After War, Capital Inflows May Only Reach $25Bln

Capital inflows into Russia will likely be more than one-third lower than thought before its military conflict with Georgia began, as investors rush for the exits, a poll showed.

Sentiment was already soured by wrangles over TNK-BP and a government attack on coal miner Mechel, helping send the dollar-denominated RTS Index to a two-year low and prompting several major banks to close their long recommendations on the ruble.

A poll of 22 analysts in Russia and across Europe taken Sept. 3 to 8 showed a median forecast for net capital investment into Russia this year of $25 billion, down from $40 billion they predicted before the conflict started.

Forecasts range from zero to $50 billion.

Russia and Georgia fought a brief war last month after Tbilisi sent in troops to try to seize back the rebel region of South Ossetia, provoking massive retaliation by Moscow.

But the conflict cannot be entirely blamed for sharp downgrades to investment. A sudden decline in oil prices from a peak near $150 per barrel in July to about $105 at present has also dented the investment outlook for Russia.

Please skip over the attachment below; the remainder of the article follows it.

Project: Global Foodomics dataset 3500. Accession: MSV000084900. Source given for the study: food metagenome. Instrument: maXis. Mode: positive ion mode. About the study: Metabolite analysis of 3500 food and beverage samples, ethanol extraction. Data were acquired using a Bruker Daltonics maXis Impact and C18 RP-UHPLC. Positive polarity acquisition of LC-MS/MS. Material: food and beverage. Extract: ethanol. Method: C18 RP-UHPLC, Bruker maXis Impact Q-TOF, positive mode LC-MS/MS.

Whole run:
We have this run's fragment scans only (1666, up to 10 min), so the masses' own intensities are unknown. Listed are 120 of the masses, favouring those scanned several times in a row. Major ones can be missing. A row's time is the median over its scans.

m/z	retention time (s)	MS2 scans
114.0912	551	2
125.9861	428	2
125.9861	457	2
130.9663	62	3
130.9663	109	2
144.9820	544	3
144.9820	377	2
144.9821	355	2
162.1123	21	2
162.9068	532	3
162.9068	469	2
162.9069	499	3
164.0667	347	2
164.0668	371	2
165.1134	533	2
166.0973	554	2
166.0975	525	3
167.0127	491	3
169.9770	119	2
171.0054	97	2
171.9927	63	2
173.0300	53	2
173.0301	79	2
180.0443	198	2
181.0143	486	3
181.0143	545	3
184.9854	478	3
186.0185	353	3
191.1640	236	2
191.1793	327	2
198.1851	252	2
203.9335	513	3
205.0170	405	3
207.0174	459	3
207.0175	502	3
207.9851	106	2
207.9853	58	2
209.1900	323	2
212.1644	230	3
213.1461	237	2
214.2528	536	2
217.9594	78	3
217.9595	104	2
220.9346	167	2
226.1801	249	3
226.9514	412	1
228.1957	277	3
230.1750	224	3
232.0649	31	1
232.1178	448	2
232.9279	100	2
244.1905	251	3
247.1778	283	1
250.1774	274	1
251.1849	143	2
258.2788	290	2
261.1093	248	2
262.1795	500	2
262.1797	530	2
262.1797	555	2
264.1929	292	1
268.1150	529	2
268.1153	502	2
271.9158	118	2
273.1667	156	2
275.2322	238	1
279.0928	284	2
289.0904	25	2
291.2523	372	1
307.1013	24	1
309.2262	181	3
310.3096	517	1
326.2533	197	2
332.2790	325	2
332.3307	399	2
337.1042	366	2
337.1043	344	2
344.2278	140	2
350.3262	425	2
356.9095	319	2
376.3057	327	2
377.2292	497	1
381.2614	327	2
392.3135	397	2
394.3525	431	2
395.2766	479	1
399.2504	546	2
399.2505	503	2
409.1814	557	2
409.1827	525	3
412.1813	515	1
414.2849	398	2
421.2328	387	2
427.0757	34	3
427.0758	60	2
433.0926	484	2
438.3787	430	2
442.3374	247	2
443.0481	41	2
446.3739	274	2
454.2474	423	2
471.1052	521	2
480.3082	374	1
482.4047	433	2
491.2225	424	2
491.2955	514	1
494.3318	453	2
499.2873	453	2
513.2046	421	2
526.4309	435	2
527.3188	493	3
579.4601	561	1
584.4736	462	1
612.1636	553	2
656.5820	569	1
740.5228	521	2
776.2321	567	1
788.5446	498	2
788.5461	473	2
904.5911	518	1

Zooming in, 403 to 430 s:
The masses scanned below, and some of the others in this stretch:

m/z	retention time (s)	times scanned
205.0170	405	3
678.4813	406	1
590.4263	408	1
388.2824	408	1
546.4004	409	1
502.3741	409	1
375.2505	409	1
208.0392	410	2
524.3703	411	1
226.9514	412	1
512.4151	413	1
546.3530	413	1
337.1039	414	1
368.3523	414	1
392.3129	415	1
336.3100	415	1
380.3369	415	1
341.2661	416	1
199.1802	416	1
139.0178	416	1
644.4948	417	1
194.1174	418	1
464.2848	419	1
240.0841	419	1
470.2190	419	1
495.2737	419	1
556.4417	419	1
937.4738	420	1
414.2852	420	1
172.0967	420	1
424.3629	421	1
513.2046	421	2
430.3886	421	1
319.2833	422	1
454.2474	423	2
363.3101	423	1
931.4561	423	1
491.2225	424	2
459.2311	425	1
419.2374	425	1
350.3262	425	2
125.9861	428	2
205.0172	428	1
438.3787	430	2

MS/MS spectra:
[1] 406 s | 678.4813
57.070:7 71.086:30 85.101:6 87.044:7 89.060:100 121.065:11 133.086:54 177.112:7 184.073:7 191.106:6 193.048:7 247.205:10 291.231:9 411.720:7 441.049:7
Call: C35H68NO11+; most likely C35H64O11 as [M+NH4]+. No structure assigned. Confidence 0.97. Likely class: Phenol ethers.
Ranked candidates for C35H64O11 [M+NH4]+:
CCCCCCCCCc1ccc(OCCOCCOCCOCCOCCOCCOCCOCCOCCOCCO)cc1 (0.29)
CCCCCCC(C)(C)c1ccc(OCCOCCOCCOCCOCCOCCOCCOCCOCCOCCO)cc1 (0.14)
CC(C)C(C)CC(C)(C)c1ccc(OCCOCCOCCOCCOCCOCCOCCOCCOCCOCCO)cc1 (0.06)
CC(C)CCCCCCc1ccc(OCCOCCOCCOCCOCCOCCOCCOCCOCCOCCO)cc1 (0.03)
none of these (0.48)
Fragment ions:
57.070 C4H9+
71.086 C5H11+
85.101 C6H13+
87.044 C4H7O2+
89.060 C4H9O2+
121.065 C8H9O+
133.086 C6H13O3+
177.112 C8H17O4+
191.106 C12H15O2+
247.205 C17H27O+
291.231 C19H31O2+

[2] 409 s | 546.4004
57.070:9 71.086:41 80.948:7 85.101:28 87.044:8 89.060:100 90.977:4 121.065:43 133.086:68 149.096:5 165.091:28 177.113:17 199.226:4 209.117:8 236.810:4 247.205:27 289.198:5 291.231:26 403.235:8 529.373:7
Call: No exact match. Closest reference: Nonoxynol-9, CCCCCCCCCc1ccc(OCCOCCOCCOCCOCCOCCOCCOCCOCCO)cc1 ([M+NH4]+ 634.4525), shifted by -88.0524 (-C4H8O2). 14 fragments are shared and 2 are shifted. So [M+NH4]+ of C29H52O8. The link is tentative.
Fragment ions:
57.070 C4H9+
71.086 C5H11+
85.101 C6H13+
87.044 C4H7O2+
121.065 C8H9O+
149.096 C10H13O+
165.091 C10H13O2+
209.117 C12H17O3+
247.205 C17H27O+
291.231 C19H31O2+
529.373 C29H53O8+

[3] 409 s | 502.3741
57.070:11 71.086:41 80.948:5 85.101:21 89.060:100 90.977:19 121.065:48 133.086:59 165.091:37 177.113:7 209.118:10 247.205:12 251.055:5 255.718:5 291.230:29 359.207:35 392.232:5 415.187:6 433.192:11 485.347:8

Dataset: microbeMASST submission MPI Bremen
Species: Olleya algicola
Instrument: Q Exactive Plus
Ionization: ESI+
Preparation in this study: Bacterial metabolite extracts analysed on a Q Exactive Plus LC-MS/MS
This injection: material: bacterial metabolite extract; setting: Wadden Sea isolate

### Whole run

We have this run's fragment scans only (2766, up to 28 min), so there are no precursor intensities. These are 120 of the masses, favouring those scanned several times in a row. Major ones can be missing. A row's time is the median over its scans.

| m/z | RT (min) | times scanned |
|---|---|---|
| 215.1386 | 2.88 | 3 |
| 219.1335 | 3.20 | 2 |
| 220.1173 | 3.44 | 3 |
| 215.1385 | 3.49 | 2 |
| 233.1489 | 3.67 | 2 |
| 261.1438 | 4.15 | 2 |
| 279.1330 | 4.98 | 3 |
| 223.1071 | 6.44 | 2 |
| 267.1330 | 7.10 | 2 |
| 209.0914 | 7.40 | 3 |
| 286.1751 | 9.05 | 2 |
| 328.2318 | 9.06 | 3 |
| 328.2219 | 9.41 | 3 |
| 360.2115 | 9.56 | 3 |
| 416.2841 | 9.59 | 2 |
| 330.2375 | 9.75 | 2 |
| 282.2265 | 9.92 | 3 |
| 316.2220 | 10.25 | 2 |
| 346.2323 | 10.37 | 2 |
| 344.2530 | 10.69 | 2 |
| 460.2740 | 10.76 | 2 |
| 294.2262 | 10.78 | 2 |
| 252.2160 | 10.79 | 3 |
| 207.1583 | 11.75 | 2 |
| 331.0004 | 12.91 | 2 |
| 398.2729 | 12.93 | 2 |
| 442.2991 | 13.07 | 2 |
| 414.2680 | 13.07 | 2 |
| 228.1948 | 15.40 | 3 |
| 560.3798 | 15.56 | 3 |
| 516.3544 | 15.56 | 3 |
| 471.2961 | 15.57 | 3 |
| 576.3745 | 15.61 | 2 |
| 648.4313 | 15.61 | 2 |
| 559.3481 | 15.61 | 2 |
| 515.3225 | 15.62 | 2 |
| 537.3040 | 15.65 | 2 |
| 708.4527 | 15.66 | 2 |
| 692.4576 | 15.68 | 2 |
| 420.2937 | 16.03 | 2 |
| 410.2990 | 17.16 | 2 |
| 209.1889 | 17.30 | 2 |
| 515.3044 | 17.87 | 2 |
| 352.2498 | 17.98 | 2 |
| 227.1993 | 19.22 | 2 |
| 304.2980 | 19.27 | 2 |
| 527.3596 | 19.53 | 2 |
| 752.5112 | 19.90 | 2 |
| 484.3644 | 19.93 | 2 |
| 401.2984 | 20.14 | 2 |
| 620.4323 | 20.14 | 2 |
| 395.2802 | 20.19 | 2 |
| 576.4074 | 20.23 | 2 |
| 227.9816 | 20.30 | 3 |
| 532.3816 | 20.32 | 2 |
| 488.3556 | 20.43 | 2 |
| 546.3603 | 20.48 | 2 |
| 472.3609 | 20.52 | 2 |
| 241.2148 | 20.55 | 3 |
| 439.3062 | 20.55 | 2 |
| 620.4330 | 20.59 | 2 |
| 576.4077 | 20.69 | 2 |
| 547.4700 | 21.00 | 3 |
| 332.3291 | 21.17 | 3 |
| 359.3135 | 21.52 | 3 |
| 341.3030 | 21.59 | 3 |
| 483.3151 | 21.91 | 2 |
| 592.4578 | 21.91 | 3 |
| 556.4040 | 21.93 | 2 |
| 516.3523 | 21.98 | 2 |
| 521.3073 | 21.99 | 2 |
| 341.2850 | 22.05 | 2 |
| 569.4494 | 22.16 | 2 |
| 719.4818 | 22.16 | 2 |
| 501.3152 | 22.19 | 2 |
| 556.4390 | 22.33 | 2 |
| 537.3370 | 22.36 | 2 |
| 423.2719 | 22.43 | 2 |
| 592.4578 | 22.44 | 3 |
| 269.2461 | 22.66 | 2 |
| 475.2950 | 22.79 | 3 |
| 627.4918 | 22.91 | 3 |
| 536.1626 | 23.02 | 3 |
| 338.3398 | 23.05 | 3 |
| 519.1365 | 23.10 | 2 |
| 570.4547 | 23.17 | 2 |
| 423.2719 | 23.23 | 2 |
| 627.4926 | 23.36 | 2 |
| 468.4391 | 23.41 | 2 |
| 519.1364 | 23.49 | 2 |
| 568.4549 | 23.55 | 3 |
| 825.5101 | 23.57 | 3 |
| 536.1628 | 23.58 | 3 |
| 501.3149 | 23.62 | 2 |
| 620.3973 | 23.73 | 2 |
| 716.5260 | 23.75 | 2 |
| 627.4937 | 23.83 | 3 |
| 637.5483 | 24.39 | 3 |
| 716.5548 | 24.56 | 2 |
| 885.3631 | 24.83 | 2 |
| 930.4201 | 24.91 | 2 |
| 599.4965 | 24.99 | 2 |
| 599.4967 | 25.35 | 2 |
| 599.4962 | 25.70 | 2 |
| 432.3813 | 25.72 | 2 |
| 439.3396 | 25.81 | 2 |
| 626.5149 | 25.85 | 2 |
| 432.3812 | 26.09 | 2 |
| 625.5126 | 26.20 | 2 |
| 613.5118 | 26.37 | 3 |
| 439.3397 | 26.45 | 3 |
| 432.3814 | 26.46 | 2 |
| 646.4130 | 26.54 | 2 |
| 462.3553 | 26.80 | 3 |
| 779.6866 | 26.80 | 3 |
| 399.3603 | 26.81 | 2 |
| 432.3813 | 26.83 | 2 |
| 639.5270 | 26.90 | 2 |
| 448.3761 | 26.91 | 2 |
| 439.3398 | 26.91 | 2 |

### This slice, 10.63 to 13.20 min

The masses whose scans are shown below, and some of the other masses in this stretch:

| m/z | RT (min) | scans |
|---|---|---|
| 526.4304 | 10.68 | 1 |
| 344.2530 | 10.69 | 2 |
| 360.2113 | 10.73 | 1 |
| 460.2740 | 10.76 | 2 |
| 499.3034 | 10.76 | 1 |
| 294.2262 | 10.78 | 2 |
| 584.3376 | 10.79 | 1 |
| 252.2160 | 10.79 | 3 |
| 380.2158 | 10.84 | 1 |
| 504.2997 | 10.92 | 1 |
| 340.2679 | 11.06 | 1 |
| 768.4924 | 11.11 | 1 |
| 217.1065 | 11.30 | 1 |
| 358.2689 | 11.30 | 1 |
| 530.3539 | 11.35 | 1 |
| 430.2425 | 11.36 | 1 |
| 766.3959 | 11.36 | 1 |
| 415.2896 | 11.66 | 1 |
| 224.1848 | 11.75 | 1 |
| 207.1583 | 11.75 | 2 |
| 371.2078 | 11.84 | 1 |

"The deterioration of market sentiment on Russia on the back of the rise in political risk premium ... has already led to massive outflows from Russian assets and should prevent international capital from coming back soon," said Alexander Morozov, chief economist for HSBC in Moscow.

With the Central Bank estimating that inflows for the first eight months of the year totaled $25.4 billion, the analysts' forecast implies that capital won't return in the final quarter.

That is in stark contrast to the view of officials -- from the Central Bank to Prime Minister Vladimir Putin -- who have stuck to their 2008 inflows estimate of $30 billion to $40 billion.

But while the forecast in the near term does not look good, most analysts expect investment to pick up once tensions ease. "We estimate that the Georgia conflict caused outflows of about $10 billion. But we do not believe that the conflict will lead to sustained capital outflow, barring renewed armed confrontation in the region," said Zsolt Papp, chief economist at KBC Investments in London. He forecast net capital flows at $15 billion this year, down from $35 billion before the Georgia conflict.